Students are being tested on the edTPA before they have completed the training to prepare them for the test. To receive their edTPA scores before the end of the semester, student teachers must start the edTPA within two to three weeks of starting a seven-week student teaching placement. The edTPA must be submitted electronically to Pearson, Inc.—the private corporation that scores the edTPA.

Race to the top

In its release, SED revealed that $11.5 million in Race to the Top funds has been spent “to help education institutions transition to the new requirements.”

In reality, only a fraction of those dollars were spent to aid colleges and universities in the transition to edTPA requirements. Race to the Top funds were also used to fund implementation of the Common Core Standards, clinically rich teacher preparation, and teacher and principal evaluations.

SED must be held accountable for any Race to the Top dollars it spends. SED’s own figures show that as many as 40 percent of students who take the edTPA in 2014 are expected to fail. Surely, such a high failure rate indicates that SED’s edTPA implementation timeline has undermined effective use of these funds.

Students, faculty and administrators have invested countless hours of additional work time to understand, decipher, and prepare to meet edTPA requirements. Yet, SED’s numerous shortcomings—including failing to provide funding, support, and most importantly, enough time—necessary for a smooth transition to edTPA—will serve to shortchange student teachers, who did not have adequate time and training to meet the new requirements.

There are two certainties that will result from SED’s flawed edTPA experiment:

        • Pearson, Inc. will make millions of dollars from their monopoly over this dysfunctional situation; it costs students $300 for every initial edTPA taken by students, and students that fail must repay a fee to retake the test.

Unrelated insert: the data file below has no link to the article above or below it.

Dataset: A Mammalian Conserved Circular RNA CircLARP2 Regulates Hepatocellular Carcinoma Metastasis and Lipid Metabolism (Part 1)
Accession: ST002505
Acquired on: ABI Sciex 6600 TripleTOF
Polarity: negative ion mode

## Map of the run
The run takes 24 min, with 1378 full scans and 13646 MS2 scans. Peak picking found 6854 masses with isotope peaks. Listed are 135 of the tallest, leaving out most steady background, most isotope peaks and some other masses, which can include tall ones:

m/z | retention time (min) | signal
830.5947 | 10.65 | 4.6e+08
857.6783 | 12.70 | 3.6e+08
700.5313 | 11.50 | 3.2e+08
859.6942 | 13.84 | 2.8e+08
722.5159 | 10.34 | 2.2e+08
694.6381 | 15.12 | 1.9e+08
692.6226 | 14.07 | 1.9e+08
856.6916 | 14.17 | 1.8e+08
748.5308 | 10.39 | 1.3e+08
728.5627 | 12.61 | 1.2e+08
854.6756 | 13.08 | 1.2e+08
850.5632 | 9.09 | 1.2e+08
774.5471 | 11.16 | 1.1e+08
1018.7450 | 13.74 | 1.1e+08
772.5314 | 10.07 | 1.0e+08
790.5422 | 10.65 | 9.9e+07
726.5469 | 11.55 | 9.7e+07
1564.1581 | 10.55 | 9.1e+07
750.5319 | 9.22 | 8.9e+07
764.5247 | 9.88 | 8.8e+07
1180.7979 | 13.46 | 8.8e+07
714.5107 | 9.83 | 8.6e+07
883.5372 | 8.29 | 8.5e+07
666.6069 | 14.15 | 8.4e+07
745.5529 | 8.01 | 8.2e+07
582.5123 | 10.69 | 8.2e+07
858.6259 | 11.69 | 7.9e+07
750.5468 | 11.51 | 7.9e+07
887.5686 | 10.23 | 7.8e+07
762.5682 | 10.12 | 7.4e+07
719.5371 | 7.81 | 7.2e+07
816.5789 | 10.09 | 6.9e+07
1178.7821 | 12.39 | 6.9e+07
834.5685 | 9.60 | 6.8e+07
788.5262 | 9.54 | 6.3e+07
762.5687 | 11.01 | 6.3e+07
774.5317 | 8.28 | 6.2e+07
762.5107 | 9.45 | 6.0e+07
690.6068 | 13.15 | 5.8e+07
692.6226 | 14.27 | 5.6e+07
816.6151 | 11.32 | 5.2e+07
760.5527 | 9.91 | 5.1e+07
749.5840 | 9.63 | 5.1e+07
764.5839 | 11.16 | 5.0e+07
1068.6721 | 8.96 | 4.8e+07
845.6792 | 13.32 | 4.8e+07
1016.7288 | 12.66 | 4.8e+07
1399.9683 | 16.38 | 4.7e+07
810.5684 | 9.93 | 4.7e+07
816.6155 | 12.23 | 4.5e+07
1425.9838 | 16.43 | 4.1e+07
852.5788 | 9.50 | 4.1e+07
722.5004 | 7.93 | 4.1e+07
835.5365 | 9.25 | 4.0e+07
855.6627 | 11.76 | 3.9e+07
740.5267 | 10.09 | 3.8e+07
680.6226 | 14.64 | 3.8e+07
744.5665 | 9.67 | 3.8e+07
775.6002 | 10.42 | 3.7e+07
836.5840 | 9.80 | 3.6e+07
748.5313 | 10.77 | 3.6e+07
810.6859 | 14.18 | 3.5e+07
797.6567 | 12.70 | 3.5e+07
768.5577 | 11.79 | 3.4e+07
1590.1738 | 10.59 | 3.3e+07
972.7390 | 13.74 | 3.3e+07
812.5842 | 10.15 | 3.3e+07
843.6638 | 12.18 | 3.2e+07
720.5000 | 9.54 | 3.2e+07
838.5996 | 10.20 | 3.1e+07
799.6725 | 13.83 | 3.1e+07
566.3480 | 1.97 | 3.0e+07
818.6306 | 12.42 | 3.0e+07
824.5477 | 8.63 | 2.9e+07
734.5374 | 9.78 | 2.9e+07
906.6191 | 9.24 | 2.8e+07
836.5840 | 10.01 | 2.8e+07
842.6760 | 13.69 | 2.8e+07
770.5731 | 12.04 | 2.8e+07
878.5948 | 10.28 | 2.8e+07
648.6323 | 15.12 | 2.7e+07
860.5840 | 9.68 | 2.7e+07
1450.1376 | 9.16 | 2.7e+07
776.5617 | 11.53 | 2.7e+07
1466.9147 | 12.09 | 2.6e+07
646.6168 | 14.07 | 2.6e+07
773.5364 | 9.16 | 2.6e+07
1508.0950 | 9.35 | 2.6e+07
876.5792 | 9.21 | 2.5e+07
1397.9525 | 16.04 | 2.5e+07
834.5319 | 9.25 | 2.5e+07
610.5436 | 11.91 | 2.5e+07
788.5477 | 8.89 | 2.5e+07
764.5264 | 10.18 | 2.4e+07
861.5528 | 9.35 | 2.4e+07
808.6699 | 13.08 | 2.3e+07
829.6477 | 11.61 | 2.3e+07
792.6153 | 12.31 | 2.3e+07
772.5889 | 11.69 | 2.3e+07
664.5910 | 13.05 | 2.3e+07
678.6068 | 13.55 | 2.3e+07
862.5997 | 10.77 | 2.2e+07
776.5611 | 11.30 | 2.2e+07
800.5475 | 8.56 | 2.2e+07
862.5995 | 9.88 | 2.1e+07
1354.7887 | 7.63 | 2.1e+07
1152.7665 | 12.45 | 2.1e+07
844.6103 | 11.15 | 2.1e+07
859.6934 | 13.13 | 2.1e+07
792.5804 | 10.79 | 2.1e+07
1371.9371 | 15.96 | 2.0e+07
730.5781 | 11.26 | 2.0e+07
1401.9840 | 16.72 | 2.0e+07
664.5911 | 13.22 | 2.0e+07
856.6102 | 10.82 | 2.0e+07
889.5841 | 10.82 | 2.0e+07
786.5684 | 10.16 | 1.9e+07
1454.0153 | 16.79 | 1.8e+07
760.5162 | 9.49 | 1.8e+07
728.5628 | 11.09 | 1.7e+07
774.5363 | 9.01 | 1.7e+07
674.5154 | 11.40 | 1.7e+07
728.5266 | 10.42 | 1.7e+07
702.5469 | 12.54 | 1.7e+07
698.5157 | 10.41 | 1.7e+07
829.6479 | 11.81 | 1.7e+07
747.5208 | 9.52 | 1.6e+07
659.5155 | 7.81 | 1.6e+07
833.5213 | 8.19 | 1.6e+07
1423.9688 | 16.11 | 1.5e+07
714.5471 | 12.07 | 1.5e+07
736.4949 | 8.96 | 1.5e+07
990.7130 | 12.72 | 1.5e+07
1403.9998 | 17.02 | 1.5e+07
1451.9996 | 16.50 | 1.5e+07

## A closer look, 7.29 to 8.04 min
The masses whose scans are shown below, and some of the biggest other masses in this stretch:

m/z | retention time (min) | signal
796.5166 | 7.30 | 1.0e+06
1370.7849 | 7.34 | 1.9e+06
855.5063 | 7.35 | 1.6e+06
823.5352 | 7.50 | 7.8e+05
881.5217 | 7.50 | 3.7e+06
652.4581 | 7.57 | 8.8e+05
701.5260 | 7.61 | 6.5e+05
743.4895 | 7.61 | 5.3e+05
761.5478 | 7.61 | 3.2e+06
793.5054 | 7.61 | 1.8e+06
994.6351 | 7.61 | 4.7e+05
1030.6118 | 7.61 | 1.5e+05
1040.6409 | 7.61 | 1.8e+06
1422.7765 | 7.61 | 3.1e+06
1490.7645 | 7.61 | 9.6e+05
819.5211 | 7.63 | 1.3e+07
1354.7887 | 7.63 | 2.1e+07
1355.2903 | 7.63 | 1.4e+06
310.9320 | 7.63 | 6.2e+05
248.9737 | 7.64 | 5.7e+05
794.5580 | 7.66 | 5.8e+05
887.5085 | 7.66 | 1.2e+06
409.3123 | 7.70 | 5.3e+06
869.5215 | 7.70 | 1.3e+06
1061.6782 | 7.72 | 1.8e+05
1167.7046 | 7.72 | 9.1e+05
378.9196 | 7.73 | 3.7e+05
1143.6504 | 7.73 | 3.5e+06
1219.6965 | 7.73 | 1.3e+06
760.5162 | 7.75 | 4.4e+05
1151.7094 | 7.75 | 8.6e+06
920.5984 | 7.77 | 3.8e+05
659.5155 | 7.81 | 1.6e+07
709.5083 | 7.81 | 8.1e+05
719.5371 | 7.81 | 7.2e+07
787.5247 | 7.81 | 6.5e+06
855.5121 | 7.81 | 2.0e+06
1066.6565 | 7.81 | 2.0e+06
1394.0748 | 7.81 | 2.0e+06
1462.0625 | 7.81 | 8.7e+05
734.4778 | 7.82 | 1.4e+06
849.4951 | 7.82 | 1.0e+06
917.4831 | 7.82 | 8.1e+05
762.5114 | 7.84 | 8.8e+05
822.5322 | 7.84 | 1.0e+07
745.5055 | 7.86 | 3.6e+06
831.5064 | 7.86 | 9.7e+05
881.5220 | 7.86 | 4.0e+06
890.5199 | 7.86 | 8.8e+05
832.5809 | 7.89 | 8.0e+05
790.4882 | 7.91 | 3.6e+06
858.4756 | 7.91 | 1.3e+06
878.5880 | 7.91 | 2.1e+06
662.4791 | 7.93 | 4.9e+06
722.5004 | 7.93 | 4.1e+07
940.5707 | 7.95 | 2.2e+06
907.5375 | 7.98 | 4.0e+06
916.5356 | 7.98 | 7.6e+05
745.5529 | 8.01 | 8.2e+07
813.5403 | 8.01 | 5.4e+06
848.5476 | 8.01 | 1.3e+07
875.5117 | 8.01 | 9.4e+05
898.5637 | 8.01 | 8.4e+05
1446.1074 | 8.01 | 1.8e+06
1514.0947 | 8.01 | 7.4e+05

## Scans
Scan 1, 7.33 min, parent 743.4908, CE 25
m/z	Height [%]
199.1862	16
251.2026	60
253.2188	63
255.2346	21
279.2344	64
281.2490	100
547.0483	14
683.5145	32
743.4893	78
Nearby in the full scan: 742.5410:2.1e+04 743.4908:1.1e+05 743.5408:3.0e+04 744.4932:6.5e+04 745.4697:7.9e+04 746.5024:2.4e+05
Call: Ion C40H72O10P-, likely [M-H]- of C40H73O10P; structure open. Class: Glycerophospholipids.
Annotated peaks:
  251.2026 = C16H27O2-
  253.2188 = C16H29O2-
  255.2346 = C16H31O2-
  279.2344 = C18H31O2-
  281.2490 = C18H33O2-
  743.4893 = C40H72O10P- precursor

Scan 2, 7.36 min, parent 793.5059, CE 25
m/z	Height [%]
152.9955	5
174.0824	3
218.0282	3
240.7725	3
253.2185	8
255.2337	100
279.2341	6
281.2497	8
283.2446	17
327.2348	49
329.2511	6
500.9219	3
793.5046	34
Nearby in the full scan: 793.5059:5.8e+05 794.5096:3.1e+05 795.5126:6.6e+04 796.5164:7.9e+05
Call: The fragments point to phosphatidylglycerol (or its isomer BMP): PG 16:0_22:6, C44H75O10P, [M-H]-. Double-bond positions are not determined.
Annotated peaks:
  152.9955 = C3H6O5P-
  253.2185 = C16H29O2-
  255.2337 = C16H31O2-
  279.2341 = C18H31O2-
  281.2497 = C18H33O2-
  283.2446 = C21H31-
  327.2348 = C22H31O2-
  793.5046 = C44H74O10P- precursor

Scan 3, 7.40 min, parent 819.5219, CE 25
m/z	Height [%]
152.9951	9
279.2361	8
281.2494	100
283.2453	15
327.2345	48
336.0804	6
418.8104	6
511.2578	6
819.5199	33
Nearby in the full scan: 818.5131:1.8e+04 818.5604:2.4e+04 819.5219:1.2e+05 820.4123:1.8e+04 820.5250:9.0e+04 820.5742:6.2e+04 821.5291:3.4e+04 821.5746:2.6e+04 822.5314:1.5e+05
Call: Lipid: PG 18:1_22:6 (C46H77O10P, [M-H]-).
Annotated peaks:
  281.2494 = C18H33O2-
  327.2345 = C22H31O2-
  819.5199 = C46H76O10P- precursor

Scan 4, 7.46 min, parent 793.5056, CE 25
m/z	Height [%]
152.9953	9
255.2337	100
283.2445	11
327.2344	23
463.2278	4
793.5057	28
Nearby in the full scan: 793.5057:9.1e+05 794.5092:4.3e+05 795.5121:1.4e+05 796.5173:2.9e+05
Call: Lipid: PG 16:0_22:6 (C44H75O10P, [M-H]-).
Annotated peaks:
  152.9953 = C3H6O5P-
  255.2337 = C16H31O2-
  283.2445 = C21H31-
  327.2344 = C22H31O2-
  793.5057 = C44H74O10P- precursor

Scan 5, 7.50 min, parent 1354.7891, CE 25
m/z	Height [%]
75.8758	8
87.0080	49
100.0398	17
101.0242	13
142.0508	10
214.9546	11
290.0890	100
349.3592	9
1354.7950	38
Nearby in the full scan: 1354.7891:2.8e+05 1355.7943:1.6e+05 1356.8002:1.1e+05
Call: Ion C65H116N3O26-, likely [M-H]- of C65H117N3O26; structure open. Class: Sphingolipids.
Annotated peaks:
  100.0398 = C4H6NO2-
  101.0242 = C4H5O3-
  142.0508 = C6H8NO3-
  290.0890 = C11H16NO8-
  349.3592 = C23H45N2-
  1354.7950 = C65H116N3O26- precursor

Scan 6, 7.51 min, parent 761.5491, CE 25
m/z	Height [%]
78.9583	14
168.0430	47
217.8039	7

• Use of the edTPA is setting New York’s future teaching students up to fail. SUNY produces nearly 5,000 teachers every year. More than 100 degree-bearing teacher preparation programs are in operation at New York colleges and universities; fifteen SUNY campuses offer extensive teacher education programs.

“UUP strongly supports a rigorous evaluation of student teachers before they are certified to teach in New York,” said Kowal. “But we do not support this fundamentally flawed process of rolling out an assessment without serious response to the concerns that professional educators have consistently voiced to SED. Students have been set up for failure.”

UUP is the nation's largest higher education union, with more than 37,000 academic and professional faculty and retirees. UUP members work at 29 New York state-operated campuses, including SUNY’s public teaching hospitals and health science centers in Brooklyn, Long Island and Syracuse. It is an affiliate of NYSUT, the American Federation of Teachers, the National Education Association, and the AFL-CIO.